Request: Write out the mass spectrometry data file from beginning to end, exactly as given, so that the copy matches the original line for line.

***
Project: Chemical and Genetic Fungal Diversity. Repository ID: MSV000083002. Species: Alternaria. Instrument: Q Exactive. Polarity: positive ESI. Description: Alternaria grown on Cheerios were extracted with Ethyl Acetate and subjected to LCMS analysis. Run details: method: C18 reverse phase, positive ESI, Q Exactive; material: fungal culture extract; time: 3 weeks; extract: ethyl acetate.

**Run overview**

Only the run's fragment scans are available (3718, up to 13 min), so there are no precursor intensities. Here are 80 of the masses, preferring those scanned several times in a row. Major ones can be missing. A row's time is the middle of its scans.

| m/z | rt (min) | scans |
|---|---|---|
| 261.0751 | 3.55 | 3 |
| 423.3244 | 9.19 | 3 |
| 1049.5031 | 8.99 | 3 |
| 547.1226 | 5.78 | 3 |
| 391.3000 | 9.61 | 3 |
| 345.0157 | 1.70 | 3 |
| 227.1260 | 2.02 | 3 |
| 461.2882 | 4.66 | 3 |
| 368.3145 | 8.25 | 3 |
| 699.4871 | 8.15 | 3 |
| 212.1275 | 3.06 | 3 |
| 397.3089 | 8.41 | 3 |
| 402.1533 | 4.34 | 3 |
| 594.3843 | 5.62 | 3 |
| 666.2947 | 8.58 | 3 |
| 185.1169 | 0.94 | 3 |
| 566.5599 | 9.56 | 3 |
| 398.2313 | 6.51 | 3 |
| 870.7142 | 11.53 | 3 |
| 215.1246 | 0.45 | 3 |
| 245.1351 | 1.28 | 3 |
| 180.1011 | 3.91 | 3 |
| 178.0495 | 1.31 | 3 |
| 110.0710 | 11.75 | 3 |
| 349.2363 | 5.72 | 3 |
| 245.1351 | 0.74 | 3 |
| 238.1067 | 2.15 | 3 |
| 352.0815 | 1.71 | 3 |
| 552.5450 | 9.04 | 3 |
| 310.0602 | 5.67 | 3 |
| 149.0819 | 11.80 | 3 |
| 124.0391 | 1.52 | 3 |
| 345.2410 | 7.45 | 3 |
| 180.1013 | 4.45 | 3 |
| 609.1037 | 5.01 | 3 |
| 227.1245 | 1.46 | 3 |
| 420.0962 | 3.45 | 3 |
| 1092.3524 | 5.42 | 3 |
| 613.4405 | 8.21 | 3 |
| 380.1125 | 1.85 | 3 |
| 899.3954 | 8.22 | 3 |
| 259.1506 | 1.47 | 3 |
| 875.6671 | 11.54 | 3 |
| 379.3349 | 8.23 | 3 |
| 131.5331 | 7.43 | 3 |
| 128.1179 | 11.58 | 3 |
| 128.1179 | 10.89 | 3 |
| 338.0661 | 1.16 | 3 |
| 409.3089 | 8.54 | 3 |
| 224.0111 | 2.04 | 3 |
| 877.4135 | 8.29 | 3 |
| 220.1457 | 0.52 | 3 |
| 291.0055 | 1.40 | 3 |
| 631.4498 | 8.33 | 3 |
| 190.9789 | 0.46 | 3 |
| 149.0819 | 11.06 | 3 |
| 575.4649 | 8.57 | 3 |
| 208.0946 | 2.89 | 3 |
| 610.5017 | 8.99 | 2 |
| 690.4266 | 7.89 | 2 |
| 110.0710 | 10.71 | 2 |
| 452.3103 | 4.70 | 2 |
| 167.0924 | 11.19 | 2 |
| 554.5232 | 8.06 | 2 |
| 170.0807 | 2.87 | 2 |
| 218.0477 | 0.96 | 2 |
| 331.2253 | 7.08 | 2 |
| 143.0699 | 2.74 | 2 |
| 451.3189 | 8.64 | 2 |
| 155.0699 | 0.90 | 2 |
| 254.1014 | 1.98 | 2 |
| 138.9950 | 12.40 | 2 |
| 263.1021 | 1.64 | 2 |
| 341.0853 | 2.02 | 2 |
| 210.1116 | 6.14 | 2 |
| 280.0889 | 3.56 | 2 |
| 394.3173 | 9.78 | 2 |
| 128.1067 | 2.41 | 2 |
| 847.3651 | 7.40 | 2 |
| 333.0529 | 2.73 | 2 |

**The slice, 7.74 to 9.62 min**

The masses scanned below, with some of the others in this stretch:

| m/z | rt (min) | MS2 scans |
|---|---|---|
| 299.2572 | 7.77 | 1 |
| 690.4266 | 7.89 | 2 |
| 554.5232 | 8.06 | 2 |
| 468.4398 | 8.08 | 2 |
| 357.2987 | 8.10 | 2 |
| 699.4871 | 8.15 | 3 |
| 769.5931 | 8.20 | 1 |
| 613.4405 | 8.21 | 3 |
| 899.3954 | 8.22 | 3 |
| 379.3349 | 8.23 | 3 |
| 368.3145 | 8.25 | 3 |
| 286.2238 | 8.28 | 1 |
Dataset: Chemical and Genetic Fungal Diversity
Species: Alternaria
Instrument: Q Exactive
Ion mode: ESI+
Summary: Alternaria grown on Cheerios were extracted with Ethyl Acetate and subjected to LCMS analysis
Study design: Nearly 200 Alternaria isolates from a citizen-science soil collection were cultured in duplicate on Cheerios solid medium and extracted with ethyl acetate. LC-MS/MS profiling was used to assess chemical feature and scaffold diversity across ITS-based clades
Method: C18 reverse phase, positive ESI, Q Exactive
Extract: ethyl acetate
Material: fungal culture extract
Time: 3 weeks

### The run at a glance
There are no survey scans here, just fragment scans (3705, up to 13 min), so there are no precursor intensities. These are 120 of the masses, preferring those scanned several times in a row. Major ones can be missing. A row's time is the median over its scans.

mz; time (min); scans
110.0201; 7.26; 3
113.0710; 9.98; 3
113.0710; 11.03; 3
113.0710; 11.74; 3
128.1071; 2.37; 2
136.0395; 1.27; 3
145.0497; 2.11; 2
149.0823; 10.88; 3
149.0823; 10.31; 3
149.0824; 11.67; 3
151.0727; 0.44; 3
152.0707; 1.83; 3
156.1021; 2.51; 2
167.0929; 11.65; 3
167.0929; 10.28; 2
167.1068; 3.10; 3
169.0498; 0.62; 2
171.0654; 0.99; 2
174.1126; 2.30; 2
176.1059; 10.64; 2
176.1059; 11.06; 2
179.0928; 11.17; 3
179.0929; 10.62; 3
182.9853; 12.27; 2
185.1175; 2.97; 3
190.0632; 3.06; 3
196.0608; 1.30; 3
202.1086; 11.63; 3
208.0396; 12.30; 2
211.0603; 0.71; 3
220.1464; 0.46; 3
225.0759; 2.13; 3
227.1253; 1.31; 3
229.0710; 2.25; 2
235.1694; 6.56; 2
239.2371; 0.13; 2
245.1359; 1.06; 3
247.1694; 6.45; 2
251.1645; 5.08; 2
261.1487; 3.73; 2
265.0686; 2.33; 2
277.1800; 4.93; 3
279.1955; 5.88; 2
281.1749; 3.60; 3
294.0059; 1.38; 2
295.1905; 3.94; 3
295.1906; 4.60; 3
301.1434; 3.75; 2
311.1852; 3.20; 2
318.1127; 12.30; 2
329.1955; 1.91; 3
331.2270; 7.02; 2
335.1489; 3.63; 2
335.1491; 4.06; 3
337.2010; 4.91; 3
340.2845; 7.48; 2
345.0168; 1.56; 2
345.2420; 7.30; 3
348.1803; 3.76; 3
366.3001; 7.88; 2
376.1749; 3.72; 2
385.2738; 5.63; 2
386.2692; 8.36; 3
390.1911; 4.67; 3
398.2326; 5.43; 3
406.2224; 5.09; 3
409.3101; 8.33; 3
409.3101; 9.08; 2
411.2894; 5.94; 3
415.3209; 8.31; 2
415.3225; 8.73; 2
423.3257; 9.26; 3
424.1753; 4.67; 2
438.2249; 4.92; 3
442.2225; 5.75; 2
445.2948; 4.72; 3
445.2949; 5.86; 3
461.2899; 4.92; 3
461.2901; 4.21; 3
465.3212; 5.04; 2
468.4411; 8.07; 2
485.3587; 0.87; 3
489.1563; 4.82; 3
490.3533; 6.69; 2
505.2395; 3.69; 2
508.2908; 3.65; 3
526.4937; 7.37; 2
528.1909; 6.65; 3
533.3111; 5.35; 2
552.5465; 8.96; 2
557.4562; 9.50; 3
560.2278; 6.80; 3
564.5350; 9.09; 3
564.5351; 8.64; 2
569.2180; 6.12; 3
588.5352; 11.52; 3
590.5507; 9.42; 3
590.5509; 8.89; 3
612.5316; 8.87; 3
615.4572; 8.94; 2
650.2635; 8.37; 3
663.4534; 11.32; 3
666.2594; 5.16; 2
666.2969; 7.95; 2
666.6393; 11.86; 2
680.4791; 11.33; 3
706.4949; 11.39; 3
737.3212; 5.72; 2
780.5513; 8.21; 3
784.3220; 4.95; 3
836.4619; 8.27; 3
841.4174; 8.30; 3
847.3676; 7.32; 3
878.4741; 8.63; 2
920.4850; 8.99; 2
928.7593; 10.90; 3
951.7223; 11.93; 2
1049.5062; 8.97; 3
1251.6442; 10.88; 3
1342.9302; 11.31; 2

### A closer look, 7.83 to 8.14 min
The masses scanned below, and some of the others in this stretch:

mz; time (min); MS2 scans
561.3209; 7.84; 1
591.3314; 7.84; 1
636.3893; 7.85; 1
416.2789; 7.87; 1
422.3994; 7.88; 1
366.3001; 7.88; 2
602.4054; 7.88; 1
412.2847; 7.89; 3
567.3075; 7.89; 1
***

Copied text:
Project: Chemical and Genetic Fungal Diversity. Repository ID: MSV000083002. Species: Alternaria. Instrument: Q Exactive. Polarity: positive ESI. Description: Alternaria grown on Cheerios were extracted with Ethyl Acetate and subjected to LCMS analysis. Run details: method: C18 reverse phase, positive ESI, Q Exactive; material: fungal culture extract; time: 3 weeks; extract: ethyl acetate.

**Run overview**

Only the run's fragment scans are available (3718, up to 13 min), so there are no precursor intensities. Here are 80 of the masses, preferring those scanned several times in a row. Major ones can be missing. A row's time is the middle of its scans.

| m/z | rt (min) | scans |
|---|---|---|
| 261.0751 | 3.55 | 3 |
| 423.3244 | 9.19 | 3 |
| 1049.5031 | 8.99 | 3 |
| 547.1226 | 5.78 | 3 |
| 391.3000 | 9.61 | 3 |
| 345.0157 | 1.70 | 3 |
| 227.1260 | 2.02 | 3 |
| 461.2882 | 4.66 | 3 |
| 368.3145 | 8.25 | 3 |
| 699.4871 | 8.15 | 3 |
| 212.1275 | 3.06 | 3 |
| 397.3089 | 8.41 | 3 |
| 402.1533 | 4.34 | 3 |
| 594.3843 | 5.62 | 3 |
| 666.2947 | 8.58 | 3 |
| 185.1169 | 0.94 | 3 |
| 566.5599 | 9.56 | 3 |
| 398.2313 | 6.51 | 3 |
| 870.7142 | 11.53 | 3 |
| 215.1246 | 0.45 | 3 |
| 245.1351 | 1.28 | 3 |
| 180.1011 | 3.91 | 3 |
| 178.0495 | 1.31 | 3 |
| 110.0710 | 11.75 | 3 |
| 349.2363 | 5.72 | 3 |
| 245.1351 | 0.74 | 3 |
| 238.1067 | 2.15 | 3 |
| 352.0815 | 1.71 | 3 |
| 552.5450 | 9.04 | 3 |
| 310.0602 | 5.67 | 3 |
| 149.0819 | 11.80 | 3 |
| 124.0391 | 1.52 | 3 |
| 345.2410 | 7.45 | 3 |
| 180.1013 | 4.45 | 3 |
| 609.1037 | 5.01 | 3 |
| 227.1245 | 1.46 | 3 |
| 420.0962 | 3.45 | 3 |
| 1092.3524 | 5.42 | 3 |
| 613.4405 | 8.21 | 3 |
| 380.1125 | 1.85 | 3 |
| 899.3954 | 8.22 | 3 |
| 259.1506 | 1.47 | 3 |
| 875.6671 | 11.54 | 3 |
| 379.3349 | 8.23 | 3 |
| 131.5331 | 7.43 | 3 |
| 128.1179 | 11.58 | 3 |
| 128.1179 | 10.89 | 3 |
| 338.0661 | 1.16 | 3 |
| 409.3089 | 8.54 | 3 |
| 224.0111 | 2.04 | 3 |
| 877.4135 | 8.29 | 3 |
| 220.1457 | 0.52 | 3 |
| 291.0055 | 1.40 | 3 |
| 631.4498 | 8.33 | 3 |
| 190.9789 | 0.46 | 3 |
| 149.0819 | 11.06 | 3 |
| 575.4649 | 8.57 | 3 |
| 208.0946 | 2.89 | 3 |
| 610.5017 | 8.99 | 2 |
| 690.4266 | 7.89 | 2 |
| 110.0710 | 10.71 | 2 |
| 452.3103 | 4.70 | 2 |
| 167.0924 | 11.19 | 2 |
| 554.5232 | 8.06 | 2 |
| 170.0807 | 2.87 | 2 |
| 218.0477 | 0.96 | 2 |
| 331.2253 | 7.08 | 2 |
| 143.0699 | 2.74 | 2 |
| 451.3189 | 8.64 | 2 |
| 155.0699 | 0.90 | 2 |
| 254.1014 | 1.98 | 2 |
| 138.9950 | 12.40 | 2 |
| 263.1021 | 1.64 | 2 |
| 341.0853 | 2.02 | 2 |
| 210.1116 | 6.14 | 2 |
| 280.0889 | 3.56 | 2 |
| 394.3173 | 9.78 | 2 |
| 128.1067 | 2.41 | 2 |
| 847.3651 | 7.40 | 2 |
| 333.0529 | 2.73 | 2 |

**The slice, 7.74 to 9.62 min**

The masses scanned below, with some of the others in this stretch:

| m/z | rt (min) | MS2 scans |
|---|---|---|
| 299.2572 | 7.77 | 1 |
| 690.4266 | 7.89 | 2 |
| 554.5232 | 8.06 | 2 |
| 468.4398 | 8.08 | 2 |
| 357.2987 | 8.10 | 2 |
| 699.4871 | 8.15 | 3 |
| 769.5931 | 8.20 | 1 |
| 613.4405 | 8.21 | 3 |
| 899.3954 | 8.22 | 3 |
| 379.3349 | 8.23 | 3 |
| 368.3145 | 8.25 | 3 |
| 286.2238 | 8.28 | 1 |
Dataset: Chemical and Genetic Fungal Diversity
Species: Alternaria
Instrument: Q Exactive
Ion mode: ESI+
Summary: Alternaria grown on Cheerios were extracted with Ethyl Acetate and subjected to LCMS analysis
Study design: Nearly 200 Alternaria isolates from a citizen-science soil collection were cultured in duplicate on Cheerios solid medium and extracted with ethyl acetate. LC-MS/MS profiling was used to assess chemical feature and scaffold diversity across ITS-based clades
Method: C18 reverse phase, positive ESI, Q Exactive
Extract: ethyl acetate
Material: fungal culture extract
Time: 3 weeks

### The run at a glance
There are no survey scans here, just fragment scans (3705, up to 13 min), so there are no precursor intensities. These are 120 of the masses, preferring those scanned several times in a row. Major ones can be missing. A row's time is the median over its scans.

mz; time (min); scans
110.0201; 7.26; 3
113.0710; 9.98; 3
113.0710; 11.03; 3
113.0710; 11.74; 3
128.1071; 2.37; 2
136.0395; 1.27; 3
145.0497; 2.11; 2
149.0823; 10.88; 3
149.0823; 10.31; 3
149.0824; 11.67; 3
151.0727; 0.44; 3
152.0707; 1.83; 3
156.1021; 2.51; 2
167.0929; 11.65; 3
167.0929; 10.28; 2
167.1068; 3.10; 3
169.0498; 0.62; 2
171.0654; 0.99; 2
174.1126; 2.30; 2
176.1059; 10.64; 2
176.1059; 11.06; 2
179.0928; 11.17; 3
179.0929; 10.62; 3
182.9853; 12.27; 2
185.1175; 2.97; 3
190.0632; 3.06; 3
196.0608; 1.30; 3
202.1086; 11.63; 3
208.0396; 12.30; 2
211.0603; 0.71; 3
220.1464; 0.46; 3
225.0759; 2.13; 3
227.1253; 1.31; 3
229.0710; 2.25; 2
235.1694; 6.56; 2
239.2371; 0.13; 2
245.1359; 1.06; 3
247.1694; 6.45; 2
251.1645; 5.08; 2
261.1487; 3.73; 2
265.0686; 2.33; 2
277.1800; 4.93; 3
279.1955; 5.88; 2
281.1749; 3.60; 3
294.0059; 1.38; 2
295.1905; 3.94; 3
295.1906; 4.60; 3
301.1434; 3.75; 2
311.1852; 3.20; 2
318.1127; 12.30; 2
329.1955; 1.91; 3
331.2270; 7.02; 2
335.1489; 3.63; 2
335.1491; 4.06; 3
337.2010; 4.91; 3
340.2845; 7.48; 2
345.0168; 1.56; 2
345.2420; 7.30; 3
348.1803; 3.76; 3
366.3001; 7.88; 2
376.1749; 3.72; 2
385.2738; 5.63; 2
386.2692; 8.36; 3
390.1911; 4.67; 3
398.2326; 5.43; 3
406.2224; 5.09; 3
409.3101; 8.33; 3
409.3101; 9.08; 2
411.2894; 5.94; 3
415.3209; 8.31; 2
415.3225; 8.73; 2
423.3257; 9.26; 3
424.1753; 4.67; 2
438.2249; 4.92; 3
442.2225; 5.75; 2
445.2948; 4.72; 3
445.2949; 5.86; 3
461.2899; 4.92; 3
461.2901; 4.21; 3
465.3212; 5.04; 2
468.4411; 8.07; 2
485.3587; 0.87; 3
489.1563; 4.82; 3
490.3533; 6.69; 2
505.2395; 3.69; 2
508.2908; 3.65; 3
526.4937; 7.37; 2
528.1909; 6.65; 3
533.3111; 5.35; 2
552.5465; 8.96; 2
557.4562; 9.50; 3
560.2278; 6.80; 3
564.5350; 9.09; 3
564.5351; 8.64; 2
569.2180; 6.12; 3
588.5352; 11.52; 3
590.5507; 9.42; 3
590.5509; 8.89; 3
612.5316; 8.87; 3
615.4572; 8.94; 2
650.2635; 8.37; 3
663.4534; 11.32; 3
666.2594; 5.16; 2
666.2969; 7.95; 2
666.6393; 11.86; 2
680.4791; 11.33; 3
706.4949; 11.39; 3
737.3212; 5.72; 2
780.5513; 8.21; 3
784.3220; 4.95; 3
836.4619; 8.27; 3
841.4174; 8.30; 3
847.3676; 7.32; 3
878.4741; 8.63; 2
920.4850; 8.99; 2
928.7593; 10.90; 3
951.7223; 11.93; 2
1049.5062; 8.97; 3
1251.6442; 10.88; 3
1342.9302; 11.31; 2

### A closer look, 7.83 to 8.14 min
The masses scanned below, and some of the others in this stretch:

mz; time (min); MS2 scans
561.3209; 7.84; 1
591.3314; 7.84; 1
636.3893; 7.85; 1
416.2789; 7.87; 1
422.3994; 7.88; 1
366.3001; 7.88; 2
602.4054; 7.88; 1
412.2847; 7.89; 3
567.3075; 7.89; 1